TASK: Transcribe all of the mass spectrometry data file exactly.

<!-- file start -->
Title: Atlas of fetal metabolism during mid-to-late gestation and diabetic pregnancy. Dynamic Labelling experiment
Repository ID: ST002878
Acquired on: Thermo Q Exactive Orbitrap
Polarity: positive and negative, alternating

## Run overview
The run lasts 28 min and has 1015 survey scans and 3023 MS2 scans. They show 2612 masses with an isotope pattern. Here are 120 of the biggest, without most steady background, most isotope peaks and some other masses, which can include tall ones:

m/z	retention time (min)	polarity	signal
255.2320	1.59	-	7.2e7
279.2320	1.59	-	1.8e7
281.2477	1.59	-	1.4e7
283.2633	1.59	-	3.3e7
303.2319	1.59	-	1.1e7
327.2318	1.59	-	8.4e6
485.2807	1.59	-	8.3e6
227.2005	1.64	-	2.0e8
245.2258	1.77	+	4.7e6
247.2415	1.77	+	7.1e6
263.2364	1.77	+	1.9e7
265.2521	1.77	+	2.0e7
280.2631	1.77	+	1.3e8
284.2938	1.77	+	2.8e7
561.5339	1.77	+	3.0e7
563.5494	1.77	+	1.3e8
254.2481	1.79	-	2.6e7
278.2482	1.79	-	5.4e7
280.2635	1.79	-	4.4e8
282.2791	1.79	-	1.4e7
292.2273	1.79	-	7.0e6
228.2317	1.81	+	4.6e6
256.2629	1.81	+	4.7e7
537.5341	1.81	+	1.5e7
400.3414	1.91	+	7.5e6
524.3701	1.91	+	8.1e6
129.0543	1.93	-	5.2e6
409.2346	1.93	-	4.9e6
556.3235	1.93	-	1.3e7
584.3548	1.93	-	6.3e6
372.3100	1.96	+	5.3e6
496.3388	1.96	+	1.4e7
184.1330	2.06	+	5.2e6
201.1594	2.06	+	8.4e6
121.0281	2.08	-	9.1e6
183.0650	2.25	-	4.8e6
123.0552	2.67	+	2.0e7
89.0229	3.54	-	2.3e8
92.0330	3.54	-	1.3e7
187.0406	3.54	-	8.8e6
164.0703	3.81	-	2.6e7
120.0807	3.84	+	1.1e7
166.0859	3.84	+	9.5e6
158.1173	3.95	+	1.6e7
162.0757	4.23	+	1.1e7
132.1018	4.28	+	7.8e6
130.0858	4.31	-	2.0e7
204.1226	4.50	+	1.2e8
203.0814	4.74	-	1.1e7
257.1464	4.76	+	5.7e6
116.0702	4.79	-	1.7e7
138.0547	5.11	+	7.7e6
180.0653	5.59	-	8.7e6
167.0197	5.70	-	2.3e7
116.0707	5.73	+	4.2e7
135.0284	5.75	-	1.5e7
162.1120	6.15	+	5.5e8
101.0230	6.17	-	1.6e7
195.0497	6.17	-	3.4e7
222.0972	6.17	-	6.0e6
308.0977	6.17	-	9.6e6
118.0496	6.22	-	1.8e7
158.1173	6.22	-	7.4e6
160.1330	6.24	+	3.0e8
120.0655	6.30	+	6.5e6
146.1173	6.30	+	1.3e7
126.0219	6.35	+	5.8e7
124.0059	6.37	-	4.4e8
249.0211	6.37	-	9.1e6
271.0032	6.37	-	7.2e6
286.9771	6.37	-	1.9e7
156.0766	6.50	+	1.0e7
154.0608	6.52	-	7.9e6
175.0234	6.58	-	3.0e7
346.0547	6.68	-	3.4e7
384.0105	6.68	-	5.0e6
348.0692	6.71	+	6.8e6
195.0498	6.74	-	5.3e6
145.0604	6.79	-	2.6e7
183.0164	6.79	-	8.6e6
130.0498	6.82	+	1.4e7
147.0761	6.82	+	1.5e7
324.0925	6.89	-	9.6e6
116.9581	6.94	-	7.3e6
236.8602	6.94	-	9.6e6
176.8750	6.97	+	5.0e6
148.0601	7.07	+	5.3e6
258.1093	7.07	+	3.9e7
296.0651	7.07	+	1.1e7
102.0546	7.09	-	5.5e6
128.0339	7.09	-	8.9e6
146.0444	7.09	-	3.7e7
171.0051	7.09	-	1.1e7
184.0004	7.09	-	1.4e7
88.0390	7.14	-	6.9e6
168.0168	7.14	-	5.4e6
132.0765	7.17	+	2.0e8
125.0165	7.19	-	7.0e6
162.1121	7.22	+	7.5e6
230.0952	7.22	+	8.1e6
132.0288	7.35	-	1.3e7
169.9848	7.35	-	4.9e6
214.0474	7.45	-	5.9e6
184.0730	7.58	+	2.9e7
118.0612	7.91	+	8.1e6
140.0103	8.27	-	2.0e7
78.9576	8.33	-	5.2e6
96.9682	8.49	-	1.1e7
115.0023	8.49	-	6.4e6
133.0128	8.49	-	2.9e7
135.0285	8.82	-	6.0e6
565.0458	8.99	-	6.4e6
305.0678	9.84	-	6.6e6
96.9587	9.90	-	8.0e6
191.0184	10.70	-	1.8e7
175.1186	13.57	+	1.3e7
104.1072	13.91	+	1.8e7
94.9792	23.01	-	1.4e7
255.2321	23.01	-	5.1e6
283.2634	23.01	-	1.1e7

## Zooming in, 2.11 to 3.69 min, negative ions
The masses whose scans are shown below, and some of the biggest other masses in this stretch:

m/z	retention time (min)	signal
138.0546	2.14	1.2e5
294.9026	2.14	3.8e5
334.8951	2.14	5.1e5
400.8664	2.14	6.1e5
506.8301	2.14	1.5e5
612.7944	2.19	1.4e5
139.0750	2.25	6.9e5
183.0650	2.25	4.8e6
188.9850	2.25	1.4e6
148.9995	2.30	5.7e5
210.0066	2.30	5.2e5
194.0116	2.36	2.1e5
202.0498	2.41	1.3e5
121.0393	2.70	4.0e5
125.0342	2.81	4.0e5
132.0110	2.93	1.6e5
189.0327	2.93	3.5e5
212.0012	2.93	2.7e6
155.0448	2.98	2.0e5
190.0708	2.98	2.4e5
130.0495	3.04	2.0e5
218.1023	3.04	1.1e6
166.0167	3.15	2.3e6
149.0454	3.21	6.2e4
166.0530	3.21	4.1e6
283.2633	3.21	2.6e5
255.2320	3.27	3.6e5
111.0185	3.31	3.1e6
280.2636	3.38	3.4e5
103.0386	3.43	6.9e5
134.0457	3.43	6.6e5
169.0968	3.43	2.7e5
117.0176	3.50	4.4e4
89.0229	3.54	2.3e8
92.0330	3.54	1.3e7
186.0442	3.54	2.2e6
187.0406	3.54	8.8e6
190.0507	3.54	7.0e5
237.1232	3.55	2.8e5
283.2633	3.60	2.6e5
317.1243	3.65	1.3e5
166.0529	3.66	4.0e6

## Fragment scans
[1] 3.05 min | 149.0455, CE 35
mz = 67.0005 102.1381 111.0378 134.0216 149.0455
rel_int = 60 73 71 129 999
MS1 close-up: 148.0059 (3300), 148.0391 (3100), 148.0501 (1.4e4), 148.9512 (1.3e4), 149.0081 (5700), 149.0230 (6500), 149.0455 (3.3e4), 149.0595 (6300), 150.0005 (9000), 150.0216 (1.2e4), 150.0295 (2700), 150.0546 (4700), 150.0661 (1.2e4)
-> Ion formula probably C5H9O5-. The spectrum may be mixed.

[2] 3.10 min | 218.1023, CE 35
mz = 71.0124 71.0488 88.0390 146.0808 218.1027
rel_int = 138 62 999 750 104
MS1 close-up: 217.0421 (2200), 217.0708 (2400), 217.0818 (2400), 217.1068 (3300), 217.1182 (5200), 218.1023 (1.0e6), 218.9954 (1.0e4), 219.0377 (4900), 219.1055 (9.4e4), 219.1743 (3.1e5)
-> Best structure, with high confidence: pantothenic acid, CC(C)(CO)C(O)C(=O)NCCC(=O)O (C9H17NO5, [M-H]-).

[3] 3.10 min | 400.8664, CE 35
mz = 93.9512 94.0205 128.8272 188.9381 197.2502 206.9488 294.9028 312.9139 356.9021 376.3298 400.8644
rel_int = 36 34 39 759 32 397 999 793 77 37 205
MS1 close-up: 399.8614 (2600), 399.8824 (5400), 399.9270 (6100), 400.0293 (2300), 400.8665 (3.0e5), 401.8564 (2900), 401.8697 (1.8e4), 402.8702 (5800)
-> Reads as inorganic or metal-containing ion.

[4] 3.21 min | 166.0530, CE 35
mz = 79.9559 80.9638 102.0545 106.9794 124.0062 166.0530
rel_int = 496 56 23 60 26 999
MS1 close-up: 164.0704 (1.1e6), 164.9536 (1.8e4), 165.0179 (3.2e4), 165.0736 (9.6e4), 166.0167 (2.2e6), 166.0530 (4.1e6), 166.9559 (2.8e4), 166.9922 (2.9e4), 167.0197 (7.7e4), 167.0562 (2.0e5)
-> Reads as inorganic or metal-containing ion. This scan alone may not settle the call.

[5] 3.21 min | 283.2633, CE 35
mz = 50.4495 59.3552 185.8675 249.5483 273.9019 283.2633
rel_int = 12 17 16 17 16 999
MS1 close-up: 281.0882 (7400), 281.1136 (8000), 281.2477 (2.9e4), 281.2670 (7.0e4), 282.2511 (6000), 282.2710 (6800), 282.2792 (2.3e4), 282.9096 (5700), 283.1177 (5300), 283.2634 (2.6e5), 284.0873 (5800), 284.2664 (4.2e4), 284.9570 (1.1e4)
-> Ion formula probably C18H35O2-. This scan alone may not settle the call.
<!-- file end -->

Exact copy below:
Title: Atlas of fetal metabolism during mid-to-late gestation and diabetic pregnancy. Dynamic Labelling experiment
Repository ID: ST002878
Acquired on: Thermo Q Exactive Orbitrap
Polarity: positive and negative, alternating

## Run overview
The run lasts 28 min and has 1015 survey scans and 3023 MS2 scans. They show 2612 masses with an isotope pattern. Here are 120 of the biggest, without most steady background, most isotope peaks and some other masses, which can include tall ones:

m/z	retention time (min)	polarity	signal
255.2320	1.59	-	7.2e7
279.2320	1.59	-	1.8e7
281.2477	1.59	-	1.4e7
283.2633	1.59	-	3.3e7
303.2319	1.59	-	1.1e7
327.2318	1.59	-	8.4e6
485.2807	1.59	-	8.3e6
227.2005	1.64	-	2.0e8
245.2258	1.77	+	4.7e6
247.2415	1.77	+	7.1e6
263.2364	1.77	+	1.9e7
265.2521	1.77	+	2.0e7
280.2631	1.77	+	1.3e8
284.2938	1.77	+	2.8e7
561.5339	1.77	+	3.0e7
563.5494	1.77	+	1.3e8
254.2481	1.79	-	2.6e7
278.2482	1.79	-	5.4e7
280.2635	1.79	-	4.4e8
282.2791	1.79	-	1.4e7
292.2273	1.79	-	7.0e6
228.2317	1.81	+	4.6e6
256.2629	1.81	+	4.7e7
537.5341	1.81	+	1.5e7
400.3414	1.91	+	7.5e6
524.3701	1.91	+	8.1e6
129.0543	1.93	-	5.2e6
409.2346	1.93	-	4.9e6
556.3235	1.93	-	1.3e7
584.3548	1.93	-	6.3e6
372.3100	1.96	+	5.3e6
496.3388	1.96	+	1.4e7
184.1330	2.06	+	5.2e6
201.1594	2.06	+	8.4e6
121.0281	2.08	-	9.1e6
183.0650	2.25	-	4.8e6
123.0552	2.67	+	2.0e7
89.0229	3.54	-	2.3e8
92.0330	3.54	-	1.3e7
187.0406	3.54	-	8.8e6
164.0703	3.81	-	2.6e7
120.0807	3.84	+	1.1e7
166.0859	3.84	+	9.5e6
158.1173	3.95	+	1.6e7
162.0757	4.23	+	1.1e7
132.1018	4.28	+	7.8e6
130.0858	4.31	-	2.0e7
204.1226	4.50	+	1.2e8
203.0814	4.74	-	1.1e7
257.1464	4.76	+	5.7e6
116.0702	4.79	-	1.7e7
138.0547	5.11	+	7.7e6
180.0653	5.59	-	8.7e6
167.0197	5.70	-	2.3e7
116.0707	5.73	+	4.2e7
135.0284	5.75	-	1.5e7
162.1120	6.15	+	5.5e8
101.0230	6.17	-	1.6e7
195.0497	6.17	-	3.4e7
222.0972	6.17	-	6.0e6
308.0977	6.17	-	9.6e6
118.0496	6.22	-	1.8e7
158.1173	6.22	-	7.4e6
160.1330	6.24	+	3.0e8
120.0655	6.30	+	6.5e6
146.1173	6.30	+	1.3e7
126.0219	6.35	+	5.8e7
124.0059	6.37	-	4.4e8
249.0211	6.37	-	9.1e6
271.0032	6.37	-	7.2e6
286.9771	6.37	-	1.9e7
156.0766	6.50	+	1.0e7
154.0608	6.52	-	7.9e6
175.0234	6.58	-	3.0e7
346.0547	6.68	-	3.4e7
384.0105	6.68	-	5.0e6
348.0692	6.71	+	6.8e6
195.0498	6.74	-	5.3e6
145.0604	6.79	-	2.6e7
183.0164	6.79	-	8.6e6
130.0498	6.82	+	1.4e7
147.0761	6.82	+	1.5e7
324.0925	6.89	-	9.6e6
116.9581	6.94	-	7.3e6
236.8602	6.94	-	9.6e6
176.8750	6.97	+	5.0e6
148.0601	7.07	+	5.3e6
258.1093	7.07	+	3.9e7
296.0651	7.07	+	1.1e7
102.0546	7.09	-	5.5e6
128.0339	7.09	-	8.9e6
146.0444	7.09	-	3.7e7
171.0051	7.09	-	1.1e7
184.0004	7.09	-	1.4e7
88.0390	7.14	-	6.9e6
168.0168	7.14	-	5.4e6
132.0765	7.17	+	2.0e8
125.0165	7.19	-	7.0e6
162.1121	7.22	+	7.5e6
230.0952	7.22	+	8.1e6
132.0288	7.35	-	1.3e7
169.9848	7.35	-	4.9e6
214.0474	7.45	-	5.9e6
184.0730	7.58	+	2.9e7
118.0612	7.91	+	8.1e6
140.0103	8.27	-	2.0e7
78.9576	8.33	-	5.2e6
96.9682	8.49	-	1.1e7
115.0023	8.49	-	6.4e6
133.0128	8.49	-	2.9e7
135.0285	8.82	-	6.0e6
565.0458	8.99	-	6.4e6
305.0678	9.84	-	6.6e6
96.9587	9.90	-	8.0e6
191.0184	10.70	-	1.8e7
175.1186	13.57	+	1.3e7
104.1072	13.91	+	1.8e7
94.9792	23.01	-	1.4e7
255.2321	23.01	-	5.1e6
283.2634	23.01	-	1.1e7

## Zooming in, 2.11 to 3.69 min, negative ions
The masses whose scans are shown below, and some of the biggest other masses in this stretch:

m/z	retention time (min)	signal
138.0546	2.14	1.2e5
294.9026	2.14	3.8e5
334.8951	2.14	5.1e5
400.8664	2.14	6.1e5
506.8301	2.14	1.5e5
612.7944	2.19	1.4e5
139.0750	2.25	6.9e5
183.0650	2.25	4.8e6
188.9850	2.25	1.4e6
148.9995	2.30	5.7e5
210.0066	2.30	5.2e5
194.0116	2.36	2.1e5
202.0498	2.41	1.3e5
121.0393	2.70	4.0e5
125.0342	2.81	4.0e5
132.0110	2.93	1.6e5
189.0327	2.93	3.5e5
212.0012	2.93	2.7e6
155.0448	2.98	2.0e5
190.0708	2.98	2.4e5
130.0495	3.04	2.0e5
218.1023	3.04	1.1e6
166.0167	3.15	2.3e6
149.0454	3.21	6.2e4
166.0530	3.21	4.1e6
283.2633	3.21	2.6e5
255.2320	3.27	3.6e5
111.0185	3.31	3.1e6
280.2636	3.38	3.4e5
103.0386	3.43	6.9e5
134.0457	3.43	6.6e5
169.0968	3.43	2.7e5
117.0176	3.50	4.4e4
89.0229	3.54	2.3e8
92.0330	3.54	1.3e7
186.0442	3.54	2.2e6
187.0406	3.54	8.8e6
190.0507	3.54	7.0e5
237.1232	3.55	2.8e5
283.2633	3.60	2.6e5
317.1243	3.65	1.3e5
166.0529	3.66	4.0e6

## Fragment scans
[1] 3.05 min | 149.0455, CE 35
mz = 67.0005 102.1381 111.0378 134.0216 149.0455
rel_int = 60 73 71 129 999
MS1 close-up: 148.0059 (3300), 148.0391 (3100), 148.0501 (1.4e4), 148.9512 (1.3e4), 149.0081 (5700), 149.0230 (6500), 149.0455 (3.3e4), 149.0595 (6300), 150.0005 (9000), 150.0216 (1.2e4), 150.0295 (2700), 150.0546 (4700), 150.0661 (1.2e4)
-> Ion formula probably C5H9O5-. The spectrum may be mixed.

[2] 3.10 min | 218.1023, CE 35
mz = 71.0124 71.0488 88.0390 146.0808 218.1027
rel_int = 138 62 999 750 104
MS1 close-up: 217.0421 (2200), 217.0708 (2400), 217.0818 (2400), 217.1068 (3300), 217.1182 (5200), 218.1023 (1.0e6), 218.9954 (1.0e4), 219.0377 (4900), 219.1055 (9.4e4), 219.1743 (3.1e5)
-> Best structure, with high confidence: pantothenic acid, CC(C)(CO)C(O)C(=O)NCCC(=O)O (C9H17NO5, [M-H]-).

[3] 3.10 min | 400.8664, CE 35
mz = 93.9512 94.0205 128.8272 188.9381 197.2502 206.9488 294.9028 312.9139 356.9021 376.3298 400.8644
rel_int = 36 34 39 759 32 397 999 793 77 37 205
MS1 close-up: 399.8614 (2600), 399.8824 (5400), 399.9270 (6100), 400.0293 (2300), 400.8665 (3.0e5), 401.8564 (2900), 401.8697 (1.8e4), 402.8702 (5800)
-> Reads as inorganic or metal-containing ion.

[4] 3.21 min | 166.0530, CE 35
mz = 79.9559 80.9638 102.0545 106.9794 124.0062 166.0530
rel_int = 496 56 23 60 26 999
MS1 close-up: 164.0704 (1.1e6), 164.9536 (1.8e4), 165.0179 (3.2e4), 165.0736 (9.6e4), 166.0167 (2.2e6), 166.0530 (4.1e6), 166.9559 (2.8e4), 166.9922 (2.9e4), 167.0197 (7.7e4), 167.0562 (2.0e5)
-> Reads as inorganic or metal-containing ion. This scan alone may not settle the call.

[5] 3.21 min | 283.2633, CE 35
mz = 50.4495 59.3552 185.8675 249.5483 273.9019 283.2633
rel_int = 12 17 16 17 16 999
MS1 close-up: 281.0882 (7400), 281.1136 (8000), 281.2477 (2.9e4), 281.2670 (7.0e4), 282.2511 (6000), 282.2710 (6800), 282.2792 (2.3e4), 282.9096 (5700), 283.1177 (5300), 283.2634 (2.6e5), 284.0873 (5800), 284.2664 (4.2e4), 284.9570 (1.1e4)
-> Ion formula probably C18H35O2-. This scan alone may not settle the call.